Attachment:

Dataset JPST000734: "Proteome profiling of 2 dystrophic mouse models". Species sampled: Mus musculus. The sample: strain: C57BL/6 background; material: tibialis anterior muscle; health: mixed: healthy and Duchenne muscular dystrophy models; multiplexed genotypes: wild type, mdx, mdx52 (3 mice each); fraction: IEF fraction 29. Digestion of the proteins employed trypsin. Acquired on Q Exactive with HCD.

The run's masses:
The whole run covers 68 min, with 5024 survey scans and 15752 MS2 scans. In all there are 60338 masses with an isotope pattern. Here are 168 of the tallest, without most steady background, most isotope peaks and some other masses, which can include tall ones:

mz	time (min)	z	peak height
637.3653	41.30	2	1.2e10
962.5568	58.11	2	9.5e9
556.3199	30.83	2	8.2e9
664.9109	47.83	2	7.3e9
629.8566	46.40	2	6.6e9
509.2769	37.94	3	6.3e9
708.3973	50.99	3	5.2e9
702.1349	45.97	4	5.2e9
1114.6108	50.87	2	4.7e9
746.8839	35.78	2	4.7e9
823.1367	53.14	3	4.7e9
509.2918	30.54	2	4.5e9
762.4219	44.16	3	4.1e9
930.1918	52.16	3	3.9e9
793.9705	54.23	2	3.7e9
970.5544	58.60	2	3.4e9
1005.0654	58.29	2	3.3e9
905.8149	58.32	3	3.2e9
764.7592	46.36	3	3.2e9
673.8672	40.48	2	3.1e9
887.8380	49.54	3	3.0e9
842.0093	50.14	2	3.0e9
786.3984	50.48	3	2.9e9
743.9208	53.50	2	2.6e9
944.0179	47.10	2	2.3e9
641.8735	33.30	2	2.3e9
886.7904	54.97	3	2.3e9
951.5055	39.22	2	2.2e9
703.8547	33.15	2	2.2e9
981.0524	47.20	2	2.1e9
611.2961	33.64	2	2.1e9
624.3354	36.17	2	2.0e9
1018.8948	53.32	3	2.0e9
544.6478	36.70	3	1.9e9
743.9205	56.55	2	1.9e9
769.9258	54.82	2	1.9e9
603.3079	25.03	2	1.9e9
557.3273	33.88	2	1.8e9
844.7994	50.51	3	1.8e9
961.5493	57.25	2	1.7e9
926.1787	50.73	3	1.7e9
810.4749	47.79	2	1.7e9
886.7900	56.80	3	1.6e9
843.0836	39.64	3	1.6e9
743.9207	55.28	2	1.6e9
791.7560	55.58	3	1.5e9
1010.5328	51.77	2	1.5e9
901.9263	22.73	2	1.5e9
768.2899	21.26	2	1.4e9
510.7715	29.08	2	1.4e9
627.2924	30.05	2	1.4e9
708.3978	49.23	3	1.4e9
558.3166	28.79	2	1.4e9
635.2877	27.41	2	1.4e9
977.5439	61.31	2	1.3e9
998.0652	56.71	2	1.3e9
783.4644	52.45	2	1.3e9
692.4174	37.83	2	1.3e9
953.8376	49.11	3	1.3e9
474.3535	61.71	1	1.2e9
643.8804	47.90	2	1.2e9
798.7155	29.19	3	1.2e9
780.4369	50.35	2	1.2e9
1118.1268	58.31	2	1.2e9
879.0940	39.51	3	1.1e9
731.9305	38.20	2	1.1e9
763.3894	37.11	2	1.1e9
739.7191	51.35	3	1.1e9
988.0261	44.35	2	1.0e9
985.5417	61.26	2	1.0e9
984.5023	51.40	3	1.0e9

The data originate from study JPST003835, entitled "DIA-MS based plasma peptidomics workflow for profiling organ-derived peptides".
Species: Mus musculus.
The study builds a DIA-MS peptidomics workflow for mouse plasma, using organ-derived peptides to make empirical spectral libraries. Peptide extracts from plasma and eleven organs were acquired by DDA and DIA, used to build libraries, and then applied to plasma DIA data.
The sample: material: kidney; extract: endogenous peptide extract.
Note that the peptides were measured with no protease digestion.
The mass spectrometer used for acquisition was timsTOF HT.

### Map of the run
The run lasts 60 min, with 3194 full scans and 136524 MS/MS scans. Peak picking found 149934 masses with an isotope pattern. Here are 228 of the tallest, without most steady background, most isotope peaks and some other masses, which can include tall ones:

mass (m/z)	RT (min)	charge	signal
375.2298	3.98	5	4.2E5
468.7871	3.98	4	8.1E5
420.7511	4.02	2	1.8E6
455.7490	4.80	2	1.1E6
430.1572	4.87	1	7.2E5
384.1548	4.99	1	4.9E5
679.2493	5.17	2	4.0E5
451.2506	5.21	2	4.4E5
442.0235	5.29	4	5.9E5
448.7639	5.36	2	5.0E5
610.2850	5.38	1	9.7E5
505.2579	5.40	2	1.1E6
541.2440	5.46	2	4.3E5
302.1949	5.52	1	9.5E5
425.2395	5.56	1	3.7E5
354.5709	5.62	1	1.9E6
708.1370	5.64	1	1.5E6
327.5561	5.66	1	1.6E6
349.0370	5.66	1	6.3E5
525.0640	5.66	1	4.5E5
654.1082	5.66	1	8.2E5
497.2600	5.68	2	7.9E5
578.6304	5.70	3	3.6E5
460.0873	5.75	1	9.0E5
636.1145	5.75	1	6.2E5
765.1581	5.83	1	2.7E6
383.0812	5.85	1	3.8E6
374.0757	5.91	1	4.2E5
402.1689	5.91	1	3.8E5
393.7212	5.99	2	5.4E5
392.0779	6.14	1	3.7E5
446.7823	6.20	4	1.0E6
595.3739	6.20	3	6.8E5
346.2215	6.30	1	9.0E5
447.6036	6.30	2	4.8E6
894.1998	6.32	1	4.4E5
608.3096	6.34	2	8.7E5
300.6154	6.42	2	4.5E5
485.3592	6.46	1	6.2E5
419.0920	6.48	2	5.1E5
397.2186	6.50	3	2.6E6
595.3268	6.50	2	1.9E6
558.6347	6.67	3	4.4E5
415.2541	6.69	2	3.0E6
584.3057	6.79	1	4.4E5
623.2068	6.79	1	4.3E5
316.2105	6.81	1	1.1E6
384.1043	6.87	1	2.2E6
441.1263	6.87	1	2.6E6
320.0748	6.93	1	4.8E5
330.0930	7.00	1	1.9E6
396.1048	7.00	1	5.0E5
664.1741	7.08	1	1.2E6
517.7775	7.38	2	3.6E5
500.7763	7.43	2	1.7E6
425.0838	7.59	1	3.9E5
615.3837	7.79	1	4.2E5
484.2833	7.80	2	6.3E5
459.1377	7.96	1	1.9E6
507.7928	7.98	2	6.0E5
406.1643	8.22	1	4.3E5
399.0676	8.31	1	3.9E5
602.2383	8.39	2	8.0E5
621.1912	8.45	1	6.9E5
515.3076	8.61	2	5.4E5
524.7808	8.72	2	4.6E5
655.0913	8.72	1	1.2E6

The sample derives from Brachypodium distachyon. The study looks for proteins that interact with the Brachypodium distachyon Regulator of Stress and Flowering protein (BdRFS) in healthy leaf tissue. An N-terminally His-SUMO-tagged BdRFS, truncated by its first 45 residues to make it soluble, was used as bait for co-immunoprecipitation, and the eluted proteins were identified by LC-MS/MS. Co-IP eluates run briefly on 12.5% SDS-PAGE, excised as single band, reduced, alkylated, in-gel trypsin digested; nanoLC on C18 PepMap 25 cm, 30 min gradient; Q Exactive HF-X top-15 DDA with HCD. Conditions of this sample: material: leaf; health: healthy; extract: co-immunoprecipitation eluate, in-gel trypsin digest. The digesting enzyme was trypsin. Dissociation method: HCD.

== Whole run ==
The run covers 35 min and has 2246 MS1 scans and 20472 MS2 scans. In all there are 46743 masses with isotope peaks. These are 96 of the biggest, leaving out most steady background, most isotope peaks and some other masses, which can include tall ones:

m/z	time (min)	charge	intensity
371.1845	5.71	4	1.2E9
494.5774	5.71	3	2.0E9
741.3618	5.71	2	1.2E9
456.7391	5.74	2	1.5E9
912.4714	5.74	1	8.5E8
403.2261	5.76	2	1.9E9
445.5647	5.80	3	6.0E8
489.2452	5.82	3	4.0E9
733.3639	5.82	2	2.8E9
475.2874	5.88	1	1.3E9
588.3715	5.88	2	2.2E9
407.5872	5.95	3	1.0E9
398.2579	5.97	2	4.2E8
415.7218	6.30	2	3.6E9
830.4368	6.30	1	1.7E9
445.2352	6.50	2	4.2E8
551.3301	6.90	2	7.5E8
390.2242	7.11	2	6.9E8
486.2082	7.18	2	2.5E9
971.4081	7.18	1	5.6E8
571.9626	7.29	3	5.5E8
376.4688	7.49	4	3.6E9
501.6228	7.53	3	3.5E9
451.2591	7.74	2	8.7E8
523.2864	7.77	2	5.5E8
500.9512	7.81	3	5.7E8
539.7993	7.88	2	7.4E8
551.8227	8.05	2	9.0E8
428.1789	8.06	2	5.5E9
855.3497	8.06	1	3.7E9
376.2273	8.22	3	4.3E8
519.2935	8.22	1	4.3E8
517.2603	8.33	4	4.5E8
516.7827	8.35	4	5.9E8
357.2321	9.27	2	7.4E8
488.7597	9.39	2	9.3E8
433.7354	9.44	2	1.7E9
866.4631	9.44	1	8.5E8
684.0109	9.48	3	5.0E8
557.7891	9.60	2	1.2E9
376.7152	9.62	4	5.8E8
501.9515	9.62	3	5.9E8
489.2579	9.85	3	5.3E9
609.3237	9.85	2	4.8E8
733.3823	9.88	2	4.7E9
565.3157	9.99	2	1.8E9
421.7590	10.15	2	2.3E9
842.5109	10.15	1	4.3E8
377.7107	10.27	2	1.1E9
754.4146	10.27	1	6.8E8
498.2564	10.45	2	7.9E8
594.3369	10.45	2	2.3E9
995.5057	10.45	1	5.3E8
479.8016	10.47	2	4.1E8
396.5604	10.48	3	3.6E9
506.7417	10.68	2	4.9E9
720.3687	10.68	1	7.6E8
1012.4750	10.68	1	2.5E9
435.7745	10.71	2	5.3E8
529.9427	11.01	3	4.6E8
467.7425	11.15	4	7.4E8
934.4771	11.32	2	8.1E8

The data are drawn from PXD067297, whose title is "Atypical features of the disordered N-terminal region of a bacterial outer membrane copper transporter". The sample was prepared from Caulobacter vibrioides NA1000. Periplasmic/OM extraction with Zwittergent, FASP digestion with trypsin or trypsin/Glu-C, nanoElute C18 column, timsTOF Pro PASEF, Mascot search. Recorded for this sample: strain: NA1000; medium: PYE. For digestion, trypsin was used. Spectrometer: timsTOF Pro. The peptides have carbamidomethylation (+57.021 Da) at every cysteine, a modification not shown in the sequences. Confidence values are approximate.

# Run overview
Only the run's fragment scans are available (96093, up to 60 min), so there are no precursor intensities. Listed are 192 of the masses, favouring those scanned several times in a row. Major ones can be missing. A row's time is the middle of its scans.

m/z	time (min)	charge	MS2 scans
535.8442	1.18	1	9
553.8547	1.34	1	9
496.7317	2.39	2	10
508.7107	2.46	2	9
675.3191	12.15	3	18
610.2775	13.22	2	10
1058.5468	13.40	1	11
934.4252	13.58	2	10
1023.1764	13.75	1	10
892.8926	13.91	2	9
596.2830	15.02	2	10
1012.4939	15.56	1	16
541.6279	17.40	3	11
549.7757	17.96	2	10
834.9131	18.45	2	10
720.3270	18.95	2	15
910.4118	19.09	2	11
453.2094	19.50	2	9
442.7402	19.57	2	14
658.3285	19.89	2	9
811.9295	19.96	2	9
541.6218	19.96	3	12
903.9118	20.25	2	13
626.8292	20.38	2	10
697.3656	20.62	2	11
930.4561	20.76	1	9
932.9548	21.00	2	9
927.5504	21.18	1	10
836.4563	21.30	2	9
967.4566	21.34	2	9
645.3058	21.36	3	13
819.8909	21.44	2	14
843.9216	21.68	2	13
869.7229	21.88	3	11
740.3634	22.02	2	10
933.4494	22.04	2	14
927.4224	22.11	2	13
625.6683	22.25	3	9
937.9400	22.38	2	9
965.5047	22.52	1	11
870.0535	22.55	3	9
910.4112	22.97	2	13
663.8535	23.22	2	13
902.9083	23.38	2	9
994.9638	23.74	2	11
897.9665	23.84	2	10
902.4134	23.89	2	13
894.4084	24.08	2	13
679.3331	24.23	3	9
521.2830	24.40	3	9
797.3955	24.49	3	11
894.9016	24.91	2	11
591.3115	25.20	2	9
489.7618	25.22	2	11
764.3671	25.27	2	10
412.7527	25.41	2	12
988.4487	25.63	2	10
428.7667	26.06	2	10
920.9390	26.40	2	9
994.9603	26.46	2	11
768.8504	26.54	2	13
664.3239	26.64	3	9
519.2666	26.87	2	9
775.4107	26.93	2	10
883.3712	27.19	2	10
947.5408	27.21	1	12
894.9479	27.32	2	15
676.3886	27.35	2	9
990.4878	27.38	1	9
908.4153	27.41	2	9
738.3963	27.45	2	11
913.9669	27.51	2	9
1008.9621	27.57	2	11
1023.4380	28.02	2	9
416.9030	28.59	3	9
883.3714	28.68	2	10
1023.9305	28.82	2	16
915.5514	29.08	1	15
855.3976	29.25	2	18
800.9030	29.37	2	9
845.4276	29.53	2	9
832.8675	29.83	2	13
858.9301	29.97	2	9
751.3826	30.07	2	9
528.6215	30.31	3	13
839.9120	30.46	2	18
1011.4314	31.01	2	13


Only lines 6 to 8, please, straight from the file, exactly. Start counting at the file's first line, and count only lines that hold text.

962.5568	58.11	2	9.5e9
556.3199	30.83	2	8.2e9
664.9109	47.83	2	7.3e9